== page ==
The U.S. government has tracked phone calls to about 116 countries linked with drug trafficking during the past 20 years, USA Today reports.» Read More
The largest SIM-card maker in the world was hacked by the NSA and GCHQ, The Intercept reported Thursday.
Some big tech names were missing from President Obama's cybersecurity event on Friday.
The National Security Agency dropped hundreds of pages worth of surveillance reports just before Christmas Eve.
Microsoft won the software game by selling its Windows suite to the biggest companies. Scott Guthrie's job is to reach some of the smallest.
CNBC's Eamon Javers reports FBI Director James Comey took aim at Apple and Google over personal privacy and national security issues.
FBI Director James Comey warned that new encryption procedures from Apple and Google could lead to "a very dark place."
Companies must be increasingly watchful of security failings at their smaller-sized vendors, a point of particular focus for cyberattacks.
Meet the man leading the NSA's recruiting efforts through a program targeting students as young as eighth grade.
The new, post-Edward Snowden smartphone is the first that will disrupt American spying, the New York Times reports.
Government demands for user information in criminal cases rose 15 percent in the first half of 2014, Google said.
The U.S. government threatened Yahoo with a $250,000-per-day fine in 2008 if it did not hand over user data, declassified documents reveal.
Raj Samani, CTO and VP for McAfee EMEA, discusses the rise of cybercrime after a new report from the Center for Strategic and International Studies said it is currently costing the world more than $445 billion a year.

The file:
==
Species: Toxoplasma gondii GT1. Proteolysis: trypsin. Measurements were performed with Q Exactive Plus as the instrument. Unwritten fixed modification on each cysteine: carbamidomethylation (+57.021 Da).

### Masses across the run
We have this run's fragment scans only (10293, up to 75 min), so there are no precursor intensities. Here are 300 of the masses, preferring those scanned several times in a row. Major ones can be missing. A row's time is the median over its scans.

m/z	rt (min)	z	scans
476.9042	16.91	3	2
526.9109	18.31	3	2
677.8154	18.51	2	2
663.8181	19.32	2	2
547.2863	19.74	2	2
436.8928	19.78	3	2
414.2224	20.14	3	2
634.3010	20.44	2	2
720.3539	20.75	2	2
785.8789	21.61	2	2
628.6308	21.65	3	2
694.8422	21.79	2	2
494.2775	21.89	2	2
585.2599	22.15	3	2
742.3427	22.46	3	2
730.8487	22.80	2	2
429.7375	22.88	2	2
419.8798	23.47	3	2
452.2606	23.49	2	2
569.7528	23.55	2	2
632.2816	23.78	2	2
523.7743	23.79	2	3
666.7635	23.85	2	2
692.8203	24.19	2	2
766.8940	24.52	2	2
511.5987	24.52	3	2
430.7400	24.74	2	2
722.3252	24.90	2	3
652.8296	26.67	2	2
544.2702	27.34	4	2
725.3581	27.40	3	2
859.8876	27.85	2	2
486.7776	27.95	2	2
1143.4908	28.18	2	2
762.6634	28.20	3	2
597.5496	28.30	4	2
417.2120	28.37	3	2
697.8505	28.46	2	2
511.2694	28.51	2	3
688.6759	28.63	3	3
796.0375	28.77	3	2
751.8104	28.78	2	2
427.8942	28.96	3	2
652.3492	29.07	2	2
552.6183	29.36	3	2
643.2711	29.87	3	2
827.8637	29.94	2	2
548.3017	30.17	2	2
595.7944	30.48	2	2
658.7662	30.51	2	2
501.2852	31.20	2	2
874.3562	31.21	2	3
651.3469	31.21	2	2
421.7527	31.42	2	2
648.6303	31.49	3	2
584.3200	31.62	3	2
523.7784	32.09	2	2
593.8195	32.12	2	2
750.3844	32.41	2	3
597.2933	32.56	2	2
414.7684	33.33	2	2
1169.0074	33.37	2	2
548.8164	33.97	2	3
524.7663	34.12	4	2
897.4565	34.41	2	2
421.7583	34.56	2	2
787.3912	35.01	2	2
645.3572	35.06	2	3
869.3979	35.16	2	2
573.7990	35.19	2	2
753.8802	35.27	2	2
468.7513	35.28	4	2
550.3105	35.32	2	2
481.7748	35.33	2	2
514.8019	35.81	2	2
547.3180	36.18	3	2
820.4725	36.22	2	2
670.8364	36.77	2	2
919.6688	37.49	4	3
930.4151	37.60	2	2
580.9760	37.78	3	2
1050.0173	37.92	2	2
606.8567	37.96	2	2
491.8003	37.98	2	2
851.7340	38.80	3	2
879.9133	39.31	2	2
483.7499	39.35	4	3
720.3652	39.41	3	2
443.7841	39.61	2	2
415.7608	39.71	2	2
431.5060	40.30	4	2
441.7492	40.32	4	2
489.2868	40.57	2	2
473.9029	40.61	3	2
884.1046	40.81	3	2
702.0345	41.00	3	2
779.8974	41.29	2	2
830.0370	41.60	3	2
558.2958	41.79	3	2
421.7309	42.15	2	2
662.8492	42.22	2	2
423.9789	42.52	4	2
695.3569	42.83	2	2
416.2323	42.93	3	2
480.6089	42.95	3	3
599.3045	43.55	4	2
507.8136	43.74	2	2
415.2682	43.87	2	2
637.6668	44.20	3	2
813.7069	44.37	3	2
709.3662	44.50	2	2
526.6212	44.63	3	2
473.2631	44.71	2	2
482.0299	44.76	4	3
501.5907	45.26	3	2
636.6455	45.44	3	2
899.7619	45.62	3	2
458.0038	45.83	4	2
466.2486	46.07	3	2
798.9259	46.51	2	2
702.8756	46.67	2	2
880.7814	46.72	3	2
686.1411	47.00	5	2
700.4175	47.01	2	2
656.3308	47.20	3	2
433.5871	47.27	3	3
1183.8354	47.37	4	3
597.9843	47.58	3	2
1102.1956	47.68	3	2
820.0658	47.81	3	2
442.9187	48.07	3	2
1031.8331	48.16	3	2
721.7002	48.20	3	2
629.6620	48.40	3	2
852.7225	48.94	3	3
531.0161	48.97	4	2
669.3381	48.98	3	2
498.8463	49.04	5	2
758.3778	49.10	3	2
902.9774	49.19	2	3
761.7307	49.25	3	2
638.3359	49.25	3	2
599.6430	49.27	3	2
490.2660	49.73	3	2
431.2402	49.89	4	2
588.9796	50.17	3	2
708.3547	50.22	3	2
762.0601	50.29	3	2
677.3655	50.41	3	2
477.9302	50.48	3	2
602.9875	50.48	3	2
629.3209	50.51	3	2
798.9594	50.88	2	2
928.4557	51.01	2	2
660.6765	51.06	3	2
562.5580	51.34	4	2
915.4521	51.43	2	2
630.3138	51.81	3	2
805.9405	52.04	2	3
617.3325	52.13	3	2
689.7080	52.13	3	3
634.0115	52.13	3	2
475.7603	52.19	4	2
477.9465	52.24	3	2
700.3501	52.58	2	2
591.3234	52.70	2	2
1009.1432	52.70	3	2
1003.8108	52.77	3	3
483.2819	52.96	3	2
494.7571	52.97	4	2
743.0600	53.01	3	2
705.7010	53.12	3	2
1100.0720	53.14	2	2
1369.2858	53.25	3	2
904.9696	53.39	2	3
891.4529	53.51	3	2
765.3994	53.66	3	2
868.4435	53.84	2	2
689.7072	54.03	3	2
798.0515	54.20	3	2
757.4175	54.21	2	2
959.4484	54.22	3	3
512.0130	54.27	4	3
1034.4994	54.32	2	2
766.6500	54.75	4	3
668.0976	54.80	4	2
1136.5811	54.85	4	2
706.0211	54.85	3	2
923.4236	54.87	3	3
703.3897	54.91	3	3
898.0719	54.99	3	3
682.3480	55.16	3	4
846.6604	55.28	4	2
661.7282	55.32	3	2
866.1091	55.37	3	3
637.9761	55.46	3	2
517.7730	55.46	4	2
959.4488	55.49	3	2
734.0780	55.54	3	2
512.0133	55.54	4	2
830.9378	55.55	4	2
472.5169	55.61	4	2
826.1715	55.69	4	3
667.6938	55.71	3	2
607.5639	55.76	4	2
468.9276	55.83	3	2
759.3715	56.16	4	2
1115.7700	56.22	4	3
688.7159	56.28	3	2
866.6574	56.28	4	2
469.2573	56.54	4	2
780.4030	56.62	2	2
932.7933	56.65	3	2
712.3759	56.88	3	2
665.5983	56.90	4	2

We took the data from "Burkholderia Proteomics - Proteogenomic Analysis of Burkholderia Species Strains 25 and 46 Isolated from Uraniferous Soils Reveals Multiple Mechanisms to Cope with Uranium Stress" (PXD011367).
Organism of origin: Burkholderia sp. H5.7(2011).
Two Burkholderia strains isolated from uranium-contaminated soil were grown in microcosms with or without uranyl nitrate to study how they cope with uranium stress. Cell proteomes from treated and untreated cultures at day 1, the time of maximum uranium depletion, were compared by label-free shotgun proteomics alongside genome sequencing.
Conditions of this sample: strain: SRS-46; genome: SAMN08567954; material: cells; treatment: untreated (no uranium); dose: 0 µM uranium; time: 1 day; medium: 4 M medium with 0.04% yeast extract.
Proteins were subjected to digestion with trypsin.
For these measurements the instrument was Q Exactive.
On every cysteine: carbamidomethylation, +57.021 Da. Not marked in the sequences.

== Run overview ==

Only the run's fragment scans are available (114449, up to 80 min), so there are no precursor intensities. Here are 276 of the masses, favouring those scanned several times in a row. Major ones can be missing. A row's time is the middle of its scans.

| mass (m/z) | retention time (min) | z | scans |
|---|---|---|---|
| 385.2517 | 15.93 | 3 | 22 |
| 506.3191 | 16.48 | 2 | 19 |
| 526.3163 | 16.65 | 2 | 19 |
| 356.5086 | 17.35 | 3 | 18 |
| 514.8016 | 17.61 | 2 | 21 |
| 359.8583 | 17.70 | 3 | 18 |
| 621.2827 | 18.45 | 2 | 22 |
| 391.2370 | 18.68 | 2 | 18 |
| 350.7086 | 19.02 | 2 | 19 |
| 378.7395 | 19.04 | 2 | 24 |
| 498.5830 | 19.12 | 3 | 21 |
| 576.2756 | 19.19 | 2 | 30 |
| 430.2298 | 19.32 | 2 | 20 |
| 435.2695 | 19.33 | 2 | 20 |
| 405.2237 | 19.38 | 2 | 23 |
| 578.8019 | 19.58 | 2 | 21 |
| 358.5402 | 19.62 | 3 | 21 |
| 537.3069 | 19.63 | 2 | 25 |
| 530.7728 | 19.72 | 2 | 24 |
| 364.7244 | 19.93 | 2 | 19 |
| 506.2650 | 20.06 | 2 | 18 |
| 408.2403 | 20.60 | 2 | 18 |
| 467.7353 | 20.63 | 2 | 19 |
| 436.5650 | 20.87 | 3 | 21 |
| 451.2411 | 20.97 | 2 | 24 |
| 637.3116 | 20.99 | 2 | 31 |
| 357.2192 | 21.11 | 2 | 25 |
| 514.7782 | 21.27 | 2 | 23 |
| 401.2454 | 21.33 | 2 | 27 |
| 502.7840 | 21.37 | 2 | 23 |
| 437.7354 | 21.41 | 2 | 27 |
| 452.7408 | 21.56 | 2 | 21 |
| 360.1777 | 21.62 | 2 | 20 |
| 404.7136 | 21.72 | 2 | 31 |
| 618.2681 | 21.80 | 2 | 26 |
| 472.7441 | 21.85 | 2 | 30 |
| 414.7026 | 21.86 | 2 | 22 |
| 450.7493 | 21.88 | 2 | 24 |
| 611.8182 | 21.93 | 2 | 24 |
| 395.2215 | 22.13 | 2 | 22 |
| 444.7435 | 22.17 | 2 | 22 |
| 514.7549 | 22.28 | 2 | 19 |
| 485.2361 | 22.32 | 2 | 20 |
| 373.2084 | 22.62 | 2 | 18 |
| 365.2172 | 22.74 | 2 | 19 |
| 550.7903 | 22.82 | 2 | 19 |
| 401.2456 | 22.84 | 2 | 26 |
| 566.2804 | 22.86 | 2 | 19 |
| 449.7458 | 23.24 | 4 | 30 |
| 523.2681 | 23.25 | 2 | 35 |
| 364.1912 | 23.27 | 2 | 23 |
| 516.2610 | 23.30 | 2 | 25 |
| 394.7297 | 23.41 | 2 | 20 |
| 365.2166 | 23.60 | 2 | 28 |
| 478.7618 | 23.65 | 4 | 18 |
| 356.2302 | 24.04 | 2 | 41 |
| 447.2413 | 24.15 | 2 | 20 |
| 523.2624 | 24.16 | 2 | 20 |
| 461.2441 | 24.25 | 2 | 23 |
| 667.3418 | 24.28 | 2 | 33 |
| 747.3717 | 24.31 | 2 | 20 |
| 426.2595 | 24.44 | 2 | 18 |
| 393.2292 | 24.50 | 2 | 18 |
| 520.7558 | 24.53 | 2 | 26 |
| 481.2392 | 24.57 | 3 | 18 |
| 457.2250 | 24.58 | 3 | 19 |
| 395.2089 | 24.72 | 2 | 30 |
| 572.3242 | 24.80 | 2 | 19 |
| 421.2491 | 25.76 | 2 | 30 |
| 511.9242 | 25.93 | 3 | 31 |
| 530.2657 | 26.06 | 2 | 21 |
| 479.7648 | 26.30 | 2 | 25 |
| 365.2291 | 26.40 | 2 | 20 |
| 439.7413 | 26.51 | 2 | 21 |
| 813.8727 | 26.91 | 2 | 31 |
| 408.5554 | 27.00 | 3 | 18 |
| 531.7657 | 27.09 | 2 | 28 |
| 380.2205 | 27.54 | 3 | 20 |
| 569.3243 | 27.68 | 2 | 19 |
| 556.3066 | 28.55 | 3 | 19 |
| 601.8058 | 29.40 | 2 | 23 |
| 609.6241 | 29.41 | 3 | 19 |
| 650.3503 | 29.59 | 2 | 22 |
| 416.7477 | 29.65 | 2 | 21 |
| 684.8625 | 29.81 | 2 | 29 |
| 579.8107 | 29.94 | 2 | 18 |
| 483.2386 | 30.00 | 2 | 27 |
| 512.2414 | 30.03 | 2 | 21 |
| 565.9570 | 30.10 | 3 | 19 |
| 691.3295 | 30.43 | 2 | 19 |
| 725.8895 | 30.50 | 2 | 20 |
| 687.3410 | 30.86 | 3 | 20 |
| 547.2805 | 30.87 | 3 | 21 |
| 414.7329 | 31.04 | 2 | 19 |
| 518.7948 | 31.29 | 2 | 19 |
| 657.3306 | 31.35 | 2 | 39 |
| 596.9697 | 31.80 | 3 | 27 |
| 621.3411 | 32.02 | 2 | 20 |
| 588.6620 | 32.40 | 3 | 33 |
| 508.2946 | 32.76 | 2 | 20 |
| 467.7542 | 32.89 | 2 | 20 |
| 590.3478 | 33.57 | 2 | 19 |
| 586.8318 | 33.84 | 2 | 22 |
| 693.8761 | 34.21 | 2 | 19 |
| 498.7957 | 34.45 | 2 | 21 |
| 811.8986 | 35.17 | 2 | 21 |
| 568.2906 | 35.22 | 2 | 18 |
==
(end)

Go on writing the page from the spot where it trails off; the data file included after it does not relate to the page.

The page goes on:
CNBC contributor Jon Steinberg, discusses Marc Andreessen's comments that Eric Snowden is a traitor, not a patriot. Steinberg says Snowden is providing a service, but has gone too far.
He also tells CNBC the secrets Snowden has revealed have hurt Silicon Valley, and President Obama is doing nothing to help.
NSA whistleblower Edward Snowden says the government can spy on you, but experts say hackers seeking your financial data is still a bigger threat.
CNBC's Eamon Javers has the details from Edward Snowden's first American interview with NBC's Brian William where he defends his disclosure of the U.S. government's use of surveillance programs to spy on its own people.
Carlo Gallo, director of Enquirisk, says global companies could view U.S. technology firms with increasing mistrust due to alleged links with the National Security Agency.
Saying it is a "fair concern," NSA leaker Edward Snowden tells NBC News why he's in Russia.
In an exclusive NBC News interview, Brian Williams asks NSA leaker Edward Snowden why he is in Russia.
In an interview with NBC News, Edward Snowden, the former National Security Agency contractor who leaked documents related to U.S. surveillance methods, says he was trained as a spy, refuting claims by the U.S. government that he was a low-level worker.